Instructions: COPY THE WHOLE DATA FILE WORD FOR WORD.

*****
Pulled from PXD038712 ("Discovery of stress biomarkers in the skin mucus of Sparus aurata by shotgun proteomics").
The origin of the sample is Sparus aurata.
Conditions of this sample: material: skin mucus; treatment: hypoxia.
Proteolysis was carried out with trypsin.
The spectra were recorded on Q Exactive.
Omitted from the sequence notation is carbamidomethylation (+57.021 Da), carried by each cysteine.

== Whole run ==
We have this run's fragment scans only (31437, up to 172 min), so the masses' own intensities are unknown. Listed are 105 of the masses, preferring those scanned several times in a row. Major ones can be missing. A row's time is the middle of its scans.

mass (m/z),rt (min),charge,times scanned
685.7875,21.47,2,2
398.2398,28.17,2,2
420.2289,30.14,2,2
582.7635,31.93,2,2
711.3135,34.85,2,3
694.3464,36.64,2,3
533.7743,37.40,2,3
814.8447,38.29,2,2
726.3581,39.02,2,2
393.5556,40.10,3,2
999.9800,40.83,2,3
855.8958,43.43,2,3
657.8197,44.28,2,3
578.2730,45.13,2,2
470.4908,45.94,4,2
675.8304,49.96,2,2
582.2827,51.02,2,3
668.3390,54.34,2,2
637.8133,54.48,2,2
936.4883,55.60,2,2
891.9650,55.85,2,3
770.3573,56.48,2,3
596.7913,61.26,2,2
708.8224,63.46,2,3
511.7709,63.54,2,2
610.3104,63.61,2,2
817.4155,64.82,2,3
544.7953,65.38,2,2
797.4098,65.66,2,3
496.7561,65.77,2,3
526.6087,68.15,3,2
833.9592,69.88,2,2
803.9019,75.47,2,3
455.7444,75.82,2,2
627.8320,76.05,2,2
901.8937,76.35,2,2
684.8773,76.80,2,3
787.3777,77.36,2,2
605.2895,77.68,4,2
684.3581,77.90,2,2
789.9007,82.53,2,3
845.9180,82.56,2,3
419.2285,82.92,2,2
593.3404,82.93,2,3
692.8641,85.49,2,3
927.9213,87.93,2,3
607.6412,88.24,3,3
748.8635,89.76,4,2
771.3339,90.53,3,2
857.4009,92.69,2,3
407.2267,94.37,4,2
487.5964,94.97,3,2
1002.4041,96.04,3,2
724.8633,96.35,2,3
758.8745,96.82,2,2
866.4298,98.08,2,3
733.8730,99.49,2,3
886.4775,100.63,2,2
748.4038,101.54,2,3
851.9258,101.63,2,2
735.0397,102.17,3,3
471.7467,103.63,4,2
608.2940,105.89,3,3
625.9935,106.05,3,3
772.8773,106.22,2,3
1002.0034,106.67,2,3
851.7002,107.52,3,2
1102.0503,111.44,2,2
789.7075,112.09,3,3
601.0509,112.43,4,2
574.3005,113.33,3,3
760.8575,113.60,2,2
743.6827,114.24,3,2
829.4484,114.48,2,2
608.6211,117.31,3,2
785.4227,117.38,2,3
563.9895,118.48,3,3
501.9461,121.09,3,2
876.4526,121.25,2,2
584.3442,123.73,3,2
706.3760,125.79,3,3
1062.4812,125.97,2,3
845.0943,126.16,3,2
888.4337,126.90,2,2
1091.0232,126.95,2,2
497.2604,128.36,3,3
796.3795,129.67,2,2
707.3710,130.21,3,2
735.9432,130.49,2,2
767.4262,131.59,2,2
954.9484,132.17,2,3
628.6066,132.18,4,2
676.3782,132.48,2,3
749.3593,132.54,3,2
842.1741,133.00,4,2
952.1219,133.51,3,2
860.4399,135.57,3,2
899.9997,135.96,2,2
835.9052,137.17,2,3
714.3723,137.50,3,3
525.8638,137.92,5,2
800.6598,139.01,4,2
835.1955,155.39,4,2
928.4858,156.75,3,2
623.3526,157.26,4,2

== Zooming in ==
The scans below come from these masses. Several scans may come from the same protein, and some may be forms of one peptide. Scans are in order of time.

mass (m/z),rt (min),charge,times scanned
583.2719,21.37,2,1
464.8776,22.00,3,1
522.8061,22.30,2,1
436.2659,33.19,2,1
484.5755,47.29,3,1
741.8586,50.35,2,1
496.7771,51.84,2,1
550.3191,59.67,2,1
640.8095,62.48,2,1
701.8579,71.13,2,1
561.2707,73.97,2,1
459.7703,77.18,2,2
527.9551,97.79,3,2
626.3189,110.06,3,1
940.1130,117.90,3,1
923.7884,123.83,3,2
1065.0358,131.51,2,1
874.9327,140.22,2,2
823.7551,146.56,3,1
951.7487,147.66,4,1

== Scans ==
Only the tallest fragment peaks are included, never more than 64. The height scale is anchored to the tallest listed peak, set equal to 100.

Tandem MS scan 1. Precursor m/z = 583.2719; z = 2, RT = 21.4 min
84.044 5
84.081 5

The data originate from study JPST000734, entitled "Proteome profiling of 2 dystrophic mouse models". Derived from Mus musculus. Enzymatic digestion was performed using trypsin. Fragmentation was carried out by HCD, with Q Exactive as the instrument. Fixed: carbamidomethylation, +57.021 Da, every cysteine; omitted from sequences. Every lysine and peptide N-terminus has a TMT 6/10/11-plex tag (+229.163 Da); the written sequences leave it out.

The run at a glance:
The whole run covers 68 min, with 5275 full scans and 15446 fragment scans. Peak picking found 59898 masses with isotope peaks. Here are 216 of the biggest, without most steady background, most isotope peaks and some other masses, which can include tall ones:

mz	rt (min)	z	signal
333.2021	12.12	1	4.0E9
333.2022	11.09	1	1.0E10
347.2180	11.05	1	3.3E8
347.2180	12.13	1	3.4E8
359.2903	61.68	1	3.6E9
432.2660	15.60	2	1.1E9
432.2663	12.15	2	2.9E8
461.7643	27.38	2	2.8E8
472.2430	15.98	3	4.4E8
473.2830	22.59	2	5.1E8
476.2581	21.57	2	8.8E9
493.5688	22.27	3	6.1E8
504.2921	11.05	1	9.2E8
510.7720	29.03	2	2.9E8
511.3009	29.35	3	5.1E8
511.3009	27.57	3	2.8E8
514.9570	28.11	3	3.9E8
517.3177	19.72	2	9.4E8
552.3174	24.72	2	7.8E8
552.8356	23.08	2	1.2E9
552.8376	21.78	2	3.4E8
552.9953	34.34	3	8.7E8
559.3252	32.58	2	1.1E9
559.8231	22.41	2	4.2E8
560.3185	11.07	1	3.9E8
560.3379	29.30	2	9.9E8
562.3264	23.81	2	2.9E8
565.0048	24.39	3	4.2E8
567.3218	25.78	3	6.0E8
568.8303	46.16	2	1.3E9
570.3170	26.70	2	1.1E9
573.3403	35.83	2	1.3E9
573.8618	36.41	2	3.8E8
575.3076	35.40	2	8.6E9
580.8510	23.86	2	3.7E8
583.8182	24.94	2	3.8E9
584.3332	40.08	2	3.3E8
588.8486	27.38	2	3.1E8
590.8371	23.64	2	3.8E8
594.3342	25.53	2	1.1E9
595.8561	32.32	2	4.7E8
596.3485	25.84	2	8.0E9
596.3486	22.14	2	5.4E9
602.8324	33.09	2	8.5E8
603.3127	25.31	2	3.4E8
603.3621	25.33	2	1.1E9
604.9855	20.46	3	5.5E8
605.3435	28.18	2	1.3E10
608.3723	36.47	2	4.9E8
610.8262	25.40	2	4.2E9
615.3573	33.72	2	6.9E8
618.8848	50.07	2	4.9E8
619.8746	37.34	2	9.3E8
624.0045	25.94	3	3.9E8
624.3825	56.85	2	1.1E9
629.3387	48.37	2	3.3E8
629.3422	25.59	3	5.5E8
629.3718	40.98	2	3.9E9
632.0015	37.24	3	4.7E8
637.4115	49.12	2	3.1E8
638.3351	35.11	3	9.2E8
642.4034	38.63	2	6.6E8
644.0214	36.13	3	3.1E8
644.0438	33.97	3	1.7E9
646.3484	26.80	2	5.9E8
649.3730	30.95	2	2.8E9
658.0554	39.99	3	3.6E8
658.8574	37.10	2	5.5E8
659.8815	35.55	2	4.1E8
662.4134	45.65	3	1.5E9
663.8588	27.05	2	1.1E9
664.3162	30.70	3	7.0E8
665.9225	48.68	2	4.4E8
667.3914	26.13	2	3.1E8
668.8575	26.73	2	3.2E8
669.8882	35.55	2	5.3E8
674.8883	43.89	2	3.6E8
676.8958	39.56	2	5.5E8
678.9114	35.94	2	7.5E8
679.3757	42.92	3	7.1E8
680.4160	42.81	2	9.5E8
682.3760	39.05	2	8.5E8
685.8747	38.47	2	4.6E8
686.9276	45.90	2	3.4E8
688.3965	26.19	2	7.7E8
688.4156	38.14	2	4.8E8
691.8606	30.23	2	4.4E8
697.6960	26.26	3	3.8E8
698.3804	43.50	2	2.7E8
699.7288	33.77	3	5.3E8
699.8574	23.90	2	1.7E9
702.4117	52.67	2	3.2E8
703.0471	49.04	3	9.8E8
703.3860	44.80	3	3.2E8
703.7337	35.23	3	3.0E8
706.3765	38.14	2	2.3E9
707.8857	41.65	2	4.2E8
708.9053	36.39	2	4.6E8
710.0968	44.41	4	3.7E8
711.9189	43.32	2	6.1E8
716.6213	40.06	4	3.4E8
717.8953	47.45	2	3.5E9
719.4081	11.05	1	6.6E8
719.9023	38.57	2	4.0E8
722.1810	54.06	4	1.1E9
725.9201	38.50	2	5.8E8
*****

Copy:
Pulled from PXD038712 ("Discovery of stress biomarkers in the skin mucus of Sparus aurata by shotgun proteomics").
The origin of the sample is Sparus aurata.
Conditions of this sample: material: skin mucus; treatment: hypoxia.
Proteolysis was carried out with trypsin.
The spectra were recorded on Q Exactive.
Omitted from the sequence notation is carbamidomethylation (+57.021 Da), carried by each cysteine.

== Whole run ==
We have this run's fragment scans only (31437, up to 172 min), so the masses' own intensities are unknown. Listed are 105 of the masses, preferring those scanned several times in a row. Major ones can be missing. A row's time is the middle of its scans.

mass (m/z),rt (min),charge,times scanned
685.7875,21.47,2,2
398.2398,28.17,2,2
420.2289,30.14,2,2
582.7635,31.93,2,2
711.3135,34.85,2,3
694.3464,36.64,2,3
533.7743,37.40,2,3
814.8447,38.29,2,2
726.3581,39.02,2,2
393.5556,40.10,3,2
999.9800,40.83,2,3
855.8958,43.43,2,3
657.8197,44.28,2,3
578.2730,45.13,2,2
470.4908,45.94,4,2
675.8304,49.96,2,2
582.2827,51.02,2,3
668.3390,54.34,2,2
637.8133,54.48,2,2
936.4883,55.60,2,2
891.9650,55.85,2,3
770.3573,56.48,2,3
596.7913,61.26,2,2
708.8224,63.46,2,3
511.7709,63.54,2,2
610.3104,63.61,2,2
817.4155,64.82,2,3
544.7953,65.38,2,2
797.4098,65.66,2,3
496.7561,65.77,2,3
526.6087,68.15,3,2
833.9592,69.88,2,2
803.9019,75.47,2,3
455.7444,75.82,2,2
627.8320,76.05,2,2
901.8937,76.35,2,2
684.8773,76.80,2,3
787.3777,77.36,2,2
605.2895,77.68,4,2
684.3581,77.90,2,2
789.9007,82.53,2,3
845.9180,82.56,2,3
419.2285,82.92,2,2
593.3404,82.93,2,3
692.8641,85.49,2,3
927.9213,87.93,2,3
607.6412,88.24,3,3
748.8635,89.76,4,2
771.3339,90.53,3,2
857.4009,92.69,2,3
407.2267,94.37,4,2
487.5964,94.97,3,2
1002.4041,96.04,3,2
724.8633,96.35,2,3
758.8745,96.82,2,2
866.4298,98.08,2,3
733.8730,99.49,2,3
886.4775,100.63,2,2
748.4038,101.54,2,3
851.9258,101.63,2,2
735.0397,102.17,3,3
471.7467,103.63,4,2
608.2940,105.89,3,3
625.9935,106.05,3,3
772.8773,106.22,2,3
1002.0034,106.67,2,3
851.7002,107.52,3,2
1102.0503,111.44,2,2
789.7075,112.09,3,3
601.0509,112.43,4,2
574.3005,113.33,3,3
760.8575,113.60,2,2
743.6827,114.24,3,2
829.4484,114.48,2,2
608.6211,117.31,3,2
785.4227,117.38,2,3
563.9895,118.48,3,3
501.9461,121.09,3,2
876.4526,121.25,2,2
584.3442,123.73,3,2
706.3760,125.79,3,3
1062.4812,125.97,2,3
845.0943,126.16,3,2
888.4337,126.90,2,2
1091.0232,126.95,2,2
497.2604,128.36,3,3
796.3795,129.67,2,2
707.3710,130.21,3,2
735.9432,130.49,2,2
767.4262,131.59,2,2
954.9484,132.17,2,3
628.6066,132.18,4,2
676.3782,132.48,2,3
749.3593,132.54,3,2
842.1741,133.00,4,2
952.1219,133.51,3,2
860.4399,135.57,3,2
899.9997,135.96,2,2
835.9052,137.17,2,3
714.3723,137.50,3,3
525.8638,137.92,5,2
800.6598,139.01,4,2
835.1955,155.39,4,2
928.4858,156.75,3,2
623.3526,157.26,4,2

== Zooming in ==
The scans below come from these masses. Several scans may come from the same protein, and some may be forms of one peptide. Scans are in order of time.

mass (m/z),rt (min),charge,times scanned
583.2719,21.37,2,1
464.8776,22.00,3,1
522.8061,22.30,2,1
436.2659,33.19,2,1
484.5755,47.29,3,1
741.8586,50.35,2,1
496.7771,51.84,2,1
550.3191,59.67,2,1
640.8095,62.48,2,1
701.8579,71.13,2,1
561.2707,73.97,2,1
459.7703,77.18,2,2
527.9551,97.79,3,2
626.3189,110.06,3,1
940.1130,117.90,3,1
923.7884,123.83,3,2
1065.0358,131.51,2,1
874.9327,140.22,2,2
823.7551,146.56,3,1
951.7487,147.66,4,1

== Scans ==
Only the tallest fragment peaks are included, never more than 64. The height scale is anchored to the tallest listed peak, set equal to 100.

Tandem MS scan 1. Precursor m/z = 583.2719; z = 2, RT = 21.4 min
84.044 5
84.081 5

The data originate from study JPST000734, entitled "Proteome profiling of 2 dystrophic mouse models". Derived from Mus musculus. Enzymatic digestion was performed using trypsin. Fragmentation was carried out by HCD, with Q Exactive as the instrument. Fixed: carbamidomethylation, +57.021 Da, every cysteine; omitted from sequences. Every lysine and peptide N-terminus has a TMT 6/10/11-plex tag (+229.163 Da); the written sequences leave it out.

The run at a glance:
The whole run covers 68 min, with 5275 full scans and 15446 fragment scans. Peak picking found 59898 masses with isotope peaks. Here are 216 of the biggest, without most steady background, most isotope peaks and some other masses, which can include tall ones:

mz	rt (min)	z	signal
333.2021	12.12	1	4.0E9
333.2022	11.09	1	1.0E10
347.2180	11.05	1	3.3E8
347.2180	12.13	1	3.4E8
359.2903	61.68	1	3.6E9
432.2660	15.60	2	1.1E9
432.2663	12.15	2	2.9E8
461.7643	27.38	2	2.8E8
472.2430	15.98	3	4.4E8
473.2830	22.59	2	5.1E8
476.2581	21.57	2	8.8E9
493.5688	22.27	3	6.1E8
504.2921	11.05	1	9.2E8
510.7720	29.03	2	2.9E8
511.3009	29.35	3	5.1E8
511.3009	27.57	3	2.8E8
514.9570	28.11	3	3.9E8
517.3177	19.72	2	9.4E8
552.3174	24.72	2	7.8E8
552.8356	23.08	2	1.2E9
552.8376	21.78	2	3.4E8
552.9953	34.34	3	8.7E8
559.3252	32.58	2	1.1E9
559.8231	22.41	2	4.2E8
560.3185	11.07	1	3.9E8
560.3379	29.30	2	9.9E8
562.3264	23.81	2	2.9E8
565.0048	24.39	3	4.2E8
567.3218	25.78	3	6.0E8
568.8303	46.16	2	1.3E9
570.3170	26.70	2	1.1E9
573.3403	35.83	2	1.3E9
573.8618	36.41	2	3.8E8
575.3076	35.40	2	8.6E9
580.8510	23.86	2	3.7E8
583.8182	24.94	2	3.8E9
584.3332	40.08	2	3.3E8
588.8486	27.38	2	3.1E8
590.8371	23.64	2	3.8E8
594.3342	25.53	2	1.1E9
595.8561	32.32	2	4.7E8
596.3485	25.84	2	8.0E9
596.3486	22.14	2	5.4E9
602.8324	33.09	2	8.5E8
603.3127	25.31	2	3.4E8
603.3621	25.33	2	1.1E9
604.9855	20.46	3	5.5E8
605.3435	28.18	2	1.3E10
608.3723	36.47	2	4.9E8
610.8262	25.40	2	4.2E9
615.3573	33.72	2	6.9E8
618.8848	50.07	2	4.9E8
619.8746	37.34	2	9.3E8
624.0045	25.94	3	3.9E8
624.3825	56.85	2	1.1E9
629.3387	48.37	2	3.3E8
629.3422	25.59	3	5.5E8
629.3718	40.98	2	3.9E9
632.0015	37.24	3	4.7E8
637.4115	49.12	2	3.1E8
638.3351	35.11	3	9.2E8
642.4034	38.63	2	6.6E8
644.0214	36.13	3	3.1E8
644.0438	33.97	3	1.7E9
646.3484	26.80	2	5.9E8
649.3730	30.95	2	2.8E9
658.0554	39.99	3	3.6E8
658.8574	37.10	2	5.5E8
659.8815	35.55	2	4.1E8
662.4134	45.65	3	1.5E9
663.8588	27.05	2	1.1E9
664.3162	30.70	3	7.0E8
665.9225	48.68	2	4.4E8
667.3914	26.13	2	3.1E8
668.8575	26.73	2	3.2E8
669.8882	35.55	2	5.3E8
674.8883	43.89	2	3.6E8
676.8958	39.56	2	5.5E8
678.9114	35.94	2	7.5E8
679.3757	42.92	3	7.1E8
680.4160	42.81	2	9.5E8
682.3760	39.05	2	8.5E8
685.8747	38.47	2	4.6E8
686.9276	45.90	2	3.4E8
688.3965	26.19	2	7.7E8
688.4156	38.14	2	4.8E8
691.8606	30.23	2	4.4E8
697.6960	26.26	3	3.8E8
698.3804	43.50	2	2.7E8
699.7288	33.77	3	5.3E8
699.8574	23.90	2	1.7E9
702.4117	52.67	2	3.2E8
703.0471	49.04	3	9.8E8
703.3860	44.80	3	3.2E8
703.7337	35.23	3	3.0E8
706.3765	38.14	2	2.3E9
707.8857	41.65	2	4.2E8
708.9053	36.39	2	4.6E8
710.0968	44.41	4	3.7E8
711.9189	43.32	2	6.1E8
716.6213	40.06	4	3.4E8
717.8953	47.45	2	3.5E9
719.4081	11.05	1	6.6E8
719.9023	38.57	2	4.0E8
722.1810	54.06	4	1.1E9
725.9201	38.50	2	5.8E8